Senator Malik however, said he would welcome if a parliamentary commission was formed to investigate allegations made by Husain Haqqani.
“Any issue related to national security should be investigated, either it's Kargil debacle, Dawn leaks, drones or issuance of visas to foreign nationals either to Americans or Indian,” he said.
Malik demanded that not only Haqqani’s claims but all those issues, which were related to national security and were still unresolved must be investigated by the same commission.
“Who allowed American forces to attack Afghanistan, while using Pakistani soil and who allowed drones attacks inside Pakistani soil must also be investigated,” he said.
Malik demanded that then Prime Minister Shaukat Aziz should also be brought back for allegedly validating and endorsing Pervez Musharaf’s decision of allowing American forces to attack Afghanistan from Pakistani soil and operate in the tribal belt.
He said that when the US army as a whole was allowed to enter Pakistan and “use our space and soil then how is it possible that operators of CIA will not come to operate.”
He said Musharraf must be questioned for giving Shamsi Airbase to the US for use as a base for CIA and United States Air Force surveillance and drone operations against militants in Federally Administered Tribal Areas in October 2001.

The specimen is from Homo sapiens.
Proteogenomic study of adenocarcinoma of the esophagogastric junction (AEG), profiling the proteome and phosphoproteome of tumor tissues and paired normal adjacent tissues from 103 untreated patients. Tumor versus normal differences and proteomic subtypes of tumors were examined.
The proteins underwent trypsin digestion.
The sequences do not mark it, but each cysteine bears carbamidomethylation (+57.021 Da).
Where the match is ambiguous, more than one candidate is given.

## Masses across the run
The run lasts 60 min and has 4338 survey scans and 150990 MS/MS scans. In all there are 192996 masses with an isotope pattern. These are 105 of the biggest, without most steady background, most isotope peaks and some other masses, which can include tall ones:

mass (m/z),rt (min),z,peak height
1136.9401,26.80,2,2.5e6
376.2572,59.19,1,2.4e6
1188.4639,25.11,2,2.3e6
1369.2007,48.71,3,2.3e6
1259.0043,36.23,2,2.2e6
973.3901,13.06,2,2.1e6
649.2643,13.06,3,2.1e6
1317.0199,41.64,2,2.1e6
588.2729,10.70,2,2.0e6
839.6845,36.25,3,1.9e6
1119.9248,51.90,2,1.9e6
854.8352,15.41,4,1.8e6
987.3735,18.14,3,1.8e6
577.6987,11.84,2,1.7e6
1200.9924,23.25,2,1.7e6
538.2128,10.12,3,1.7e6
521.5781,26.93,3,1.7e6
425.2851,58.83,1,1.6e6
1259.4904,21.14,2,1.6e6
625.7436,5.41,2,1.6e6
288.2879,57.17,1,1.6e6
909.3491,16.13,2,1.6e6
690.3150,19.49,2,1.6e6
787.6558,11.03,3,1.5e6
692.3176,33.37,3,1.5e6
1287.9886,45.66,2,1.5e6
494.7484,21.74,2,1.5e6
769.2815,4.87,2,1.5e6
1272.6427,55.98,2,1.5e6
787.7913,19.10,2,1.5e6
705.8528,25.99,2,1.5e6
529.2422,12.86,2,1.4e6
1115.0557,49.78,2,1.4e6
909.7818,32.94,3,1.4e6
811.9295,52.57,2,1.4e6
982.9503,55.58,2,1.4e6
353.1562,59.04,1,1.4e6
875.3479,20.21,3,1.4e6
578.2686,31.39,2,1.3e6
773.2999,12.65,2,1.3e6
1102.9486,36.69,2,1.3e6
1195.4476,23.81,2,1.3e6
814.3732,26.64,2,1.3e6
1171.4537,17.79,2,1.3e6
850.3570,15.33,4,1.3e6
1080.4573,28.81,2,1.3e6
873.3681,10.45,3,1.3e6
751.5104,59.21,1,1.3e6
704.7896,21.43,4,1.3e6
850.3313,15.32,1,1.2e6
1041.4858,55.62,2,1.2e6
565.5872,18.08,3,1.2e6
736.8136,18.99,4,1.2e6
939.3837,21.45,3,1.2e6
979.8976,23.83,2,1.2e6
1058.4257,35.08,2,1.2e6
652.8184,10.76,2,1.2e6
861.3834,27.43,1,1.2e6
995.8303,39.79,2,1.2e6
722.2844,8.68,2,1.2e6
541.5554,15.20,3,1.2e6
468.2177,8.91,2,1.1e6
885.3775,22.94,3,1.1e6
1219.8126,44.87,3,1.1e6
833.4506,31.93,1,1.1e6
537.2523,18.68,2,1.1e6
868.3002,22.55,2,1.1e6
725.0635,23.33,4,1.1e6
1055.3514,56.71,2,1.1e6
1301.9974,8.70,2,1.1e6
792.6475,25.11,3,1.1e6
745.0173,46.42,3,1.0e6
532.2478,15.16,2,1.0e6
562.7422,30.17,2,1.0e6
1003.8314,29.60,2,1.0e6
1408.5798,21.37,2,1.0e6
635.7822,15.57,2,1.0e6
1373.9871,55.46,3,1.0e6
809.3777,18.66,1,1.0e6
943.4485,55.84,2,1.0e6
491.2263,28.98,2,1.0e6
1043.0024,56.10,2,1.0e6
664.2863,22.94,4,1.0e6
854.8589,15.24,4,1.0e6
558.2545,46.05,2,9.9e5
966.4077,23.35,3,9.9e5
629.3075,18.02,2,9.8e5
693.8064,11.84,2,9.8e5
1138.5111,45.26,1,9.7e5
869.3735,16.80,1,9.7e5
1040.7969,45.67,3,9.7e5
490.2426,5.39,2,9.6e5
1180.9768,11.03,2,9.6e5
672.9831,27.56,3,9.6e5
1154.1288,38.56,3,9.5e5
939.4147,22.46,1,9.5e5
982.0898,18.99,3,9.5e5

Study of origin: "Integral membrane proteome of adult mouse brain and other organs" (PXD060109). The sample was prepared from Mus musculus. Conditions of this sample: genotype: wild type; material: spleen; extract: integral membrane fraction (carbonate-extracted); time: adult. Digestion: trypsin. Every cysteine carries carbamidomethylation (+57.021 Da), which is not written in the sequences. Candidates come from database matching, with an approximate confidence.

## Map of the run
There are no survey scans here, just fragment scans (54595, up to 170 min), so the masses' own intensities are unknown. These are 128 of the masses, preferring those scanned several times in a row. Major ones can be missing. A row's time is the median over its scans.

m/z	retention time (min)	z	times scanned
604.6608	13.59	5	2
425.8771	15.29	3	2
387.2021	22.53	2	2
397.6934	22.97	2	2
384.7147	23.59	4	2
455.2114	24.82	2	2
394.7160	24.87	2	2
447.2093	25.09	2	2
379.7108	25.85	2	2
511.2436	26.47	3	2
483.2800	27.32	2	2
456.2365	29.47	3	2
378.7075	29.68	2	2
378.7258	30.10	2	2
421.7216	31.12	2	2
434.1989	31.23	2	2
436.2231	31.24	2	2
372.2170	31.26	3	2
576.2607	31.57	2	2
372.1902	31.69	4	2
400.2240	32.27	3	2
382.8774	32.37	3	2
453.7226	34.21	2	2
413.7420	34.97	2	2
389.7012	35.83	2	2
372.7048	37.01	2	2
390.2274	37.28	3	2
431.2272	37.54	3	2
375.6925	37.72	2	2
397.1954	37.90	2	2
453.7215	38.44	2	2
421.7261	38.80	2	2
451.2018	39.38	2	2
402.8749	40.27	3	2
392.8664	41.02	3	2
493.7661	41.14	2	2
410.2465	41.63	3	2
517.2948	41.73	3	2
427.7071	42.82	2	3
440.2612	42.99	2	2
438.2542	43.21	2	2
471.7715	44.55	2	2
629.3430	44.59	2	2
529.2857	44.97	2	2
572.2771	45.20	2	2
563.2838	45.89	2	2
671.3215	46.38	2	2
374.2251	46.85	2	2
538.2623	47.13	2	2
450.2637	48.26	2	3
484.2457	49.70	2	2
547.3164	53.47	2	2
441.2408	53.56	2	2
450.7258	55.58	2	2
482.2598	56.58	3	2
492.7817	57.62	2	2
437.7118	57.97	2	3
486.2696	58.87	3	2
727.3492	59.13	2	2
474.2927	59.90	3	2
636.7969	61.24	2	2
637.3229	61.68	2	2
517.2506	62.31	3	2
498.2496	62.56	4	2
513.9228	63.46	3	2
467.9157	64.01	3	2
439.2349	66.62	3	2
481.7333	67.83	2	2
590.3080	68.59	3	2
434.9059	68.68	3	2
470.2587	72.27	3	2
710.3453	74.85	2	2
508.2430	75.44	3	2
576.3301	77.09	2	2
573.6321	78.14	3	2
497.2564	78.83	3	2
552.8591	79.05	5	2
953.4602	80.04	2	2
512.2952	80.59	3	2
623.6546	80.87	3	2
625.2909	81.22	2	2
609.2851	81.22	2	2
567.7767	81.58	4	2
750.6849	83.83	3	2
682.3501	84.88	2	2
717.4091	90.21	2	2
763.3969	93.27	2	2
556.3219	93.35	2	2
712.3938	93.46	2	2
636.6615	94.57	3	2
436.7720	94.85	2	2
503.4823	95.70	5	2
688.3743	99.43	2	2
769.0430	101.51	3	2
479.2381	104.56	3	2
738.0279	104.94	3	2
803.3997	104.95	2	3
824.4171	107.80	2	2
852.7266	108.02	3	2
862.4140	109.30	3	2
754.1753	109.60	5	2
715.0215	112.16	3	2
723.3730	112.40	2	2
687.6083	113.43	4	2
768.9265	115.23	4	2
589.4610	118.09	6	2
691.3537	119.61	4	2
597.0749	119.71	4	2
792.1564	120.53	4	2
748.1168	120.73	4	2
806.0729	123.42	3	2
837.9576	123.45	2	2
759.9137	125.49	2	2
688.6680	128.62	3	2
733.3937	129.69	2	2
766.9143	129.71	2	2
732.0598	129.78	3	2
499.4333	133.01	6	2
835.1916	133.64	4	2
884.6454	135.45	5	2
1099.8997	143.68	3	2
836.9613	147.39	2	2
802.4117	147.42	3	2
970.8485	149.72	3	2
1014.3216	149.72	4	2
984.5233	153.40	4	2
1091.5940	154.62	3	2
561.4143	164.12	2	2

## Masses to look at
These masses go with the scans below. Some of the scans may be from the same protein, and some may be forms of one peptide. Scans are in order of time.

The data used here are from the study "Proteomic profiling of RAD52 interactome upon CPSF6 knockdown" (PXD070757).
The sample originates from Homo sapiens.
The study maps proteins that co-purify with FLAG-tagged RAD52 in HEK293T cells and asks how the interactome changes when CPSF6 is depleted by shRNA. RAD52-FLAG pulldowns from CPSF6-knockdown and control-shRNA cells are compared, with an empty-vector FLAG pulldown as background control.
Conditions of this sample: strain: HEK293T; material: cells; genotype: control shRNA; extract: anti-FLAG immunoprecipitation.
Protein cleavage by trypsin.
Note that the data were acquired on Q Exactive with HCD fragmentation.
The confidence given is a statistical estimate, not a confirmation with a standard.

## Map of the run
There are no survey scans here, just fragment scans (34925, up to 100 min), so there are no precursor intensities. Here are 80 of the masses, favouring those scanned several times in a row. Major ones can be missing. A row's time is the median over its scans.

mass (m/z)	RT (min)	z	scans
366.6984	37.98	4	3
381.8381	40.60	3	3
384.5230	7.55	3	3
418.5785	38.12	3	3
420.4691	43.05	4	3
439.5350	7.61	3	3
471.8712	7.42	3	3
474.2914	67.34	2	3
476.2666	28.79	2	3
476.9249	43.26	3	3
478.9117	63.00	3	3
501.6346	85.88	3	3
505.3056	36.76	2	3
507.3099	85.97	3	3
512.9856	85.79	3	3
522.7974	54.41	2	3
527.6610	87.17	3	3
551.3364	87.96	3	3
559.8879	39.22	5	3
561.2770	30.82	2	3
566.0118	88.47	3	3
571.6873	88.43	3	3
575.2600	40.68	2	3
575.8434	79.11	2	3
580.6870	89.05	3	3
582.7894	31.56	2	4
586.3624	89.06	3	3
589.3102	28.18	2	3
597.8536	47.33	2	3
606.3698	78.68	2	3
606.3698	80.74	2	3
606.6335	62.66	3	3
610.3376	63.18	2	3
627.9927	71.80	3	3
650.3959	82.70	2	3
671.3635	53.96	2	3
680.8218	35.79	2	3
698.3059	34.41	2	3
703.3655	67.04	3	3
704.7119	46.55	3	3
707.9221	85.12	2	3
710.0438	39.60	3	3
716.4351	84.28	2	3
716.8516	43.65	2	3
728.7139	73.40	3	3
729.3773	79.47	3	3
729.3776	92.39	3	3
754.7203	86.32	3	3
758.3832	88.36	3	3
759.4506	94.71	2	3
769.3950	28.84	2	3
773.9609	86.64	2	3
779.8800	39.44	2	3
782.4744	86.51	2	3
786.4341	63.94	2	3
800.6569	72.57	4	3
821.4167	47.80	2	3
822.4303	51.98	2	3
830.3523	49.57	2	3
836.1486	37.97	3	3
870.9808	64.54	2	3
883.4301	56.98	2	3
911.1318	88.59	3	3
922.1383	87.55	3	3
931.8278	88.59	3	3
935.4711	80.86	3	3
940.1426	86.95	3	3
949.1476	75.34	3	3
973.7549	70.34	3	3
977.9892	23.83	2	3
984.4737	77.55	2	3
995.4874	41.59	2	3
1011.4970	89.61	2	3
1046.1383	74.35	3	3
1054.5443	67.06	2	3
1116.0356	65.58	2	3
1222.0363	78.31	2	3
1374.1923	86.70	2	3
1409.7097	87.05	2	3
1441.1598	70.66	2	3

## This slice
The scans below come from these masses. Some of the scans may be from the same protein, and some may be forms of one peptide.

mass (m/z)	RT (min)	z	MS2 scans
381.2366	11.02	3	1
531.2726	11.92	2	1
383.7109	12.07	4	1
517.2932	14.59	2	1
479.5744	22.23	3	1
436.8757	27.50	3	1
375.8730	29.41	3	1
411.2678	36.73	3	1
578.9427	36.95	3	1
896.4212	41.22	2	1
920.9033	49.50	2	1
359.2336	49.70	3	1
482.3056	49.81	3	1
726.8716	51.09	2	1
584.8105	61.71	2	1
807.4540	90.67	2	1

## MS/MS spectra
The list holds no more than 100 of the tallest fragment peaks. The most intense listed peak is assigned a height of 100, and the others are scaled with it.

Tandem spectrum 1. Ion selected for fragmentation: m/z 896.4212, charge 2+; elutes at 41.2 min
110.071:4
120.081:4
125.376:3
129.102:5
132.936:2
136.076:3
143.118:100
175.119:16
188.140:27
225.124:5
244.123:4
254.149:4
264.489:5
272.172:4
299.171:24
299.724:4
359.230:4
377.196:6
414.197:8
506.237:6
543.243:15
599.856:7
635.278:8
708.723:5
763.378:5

Malik said that none but Asif Ali Zardari as President of Pakistan ordered the US to vacate the Shamsi Airbase on November 26, 2011 after the tragic incident of Salala in which 24 Pakistan army soldiers were martyred.
He added that Obama later pressurised the PPP-led government on the Shamsi Airbase but Zardari refused to budge.
“Even Obama didn’t meet Asif Ali Zardari in an international conference for the same reason. It is baseless to say that PPP’s government allowed Americans to operate inside Pakistan. The fact is that the PPP stopped Americans to use the soil of Pakistan. It is the need of the hour to know who allowed Americans to operate inside Pakistan,” he contended.
Senator Malik said that the nation wanted to know the facts of Kargil debacle and also about the Justice Javaid Iqbal’s Abbottabad Commission Report.
He urged that a Powerful National Reconciliation Truth Commission should be formed to investigate all the ambiguous national catastrophes including Kargil debacle and the Dawn leaks.
He said that nation wanted to know that why the government was hesitating in initiating trial against Indian spy Kulbushan Yadav so the matter should be referred to the same commission.
He said that government so far could not raise the issue of Kulbushan Yadav in the United Nations which was matter of great concerns.
Senator Malik said: “We want the commission to also investigate the issuances of visas to Indian nationals to work in Pakistan and who were the ultimate beneficiaries in Pakistan.”
Referring to the article by a renowned journalist, he said while investigating the article of Husain Haqqani, the claims of that journalist should also be investigated who wrote that he and some other journalists were called on by a politician in Murree who informed them about the soon fall of Benazir Bhutto’s government and named himself to be the next Prime Minister.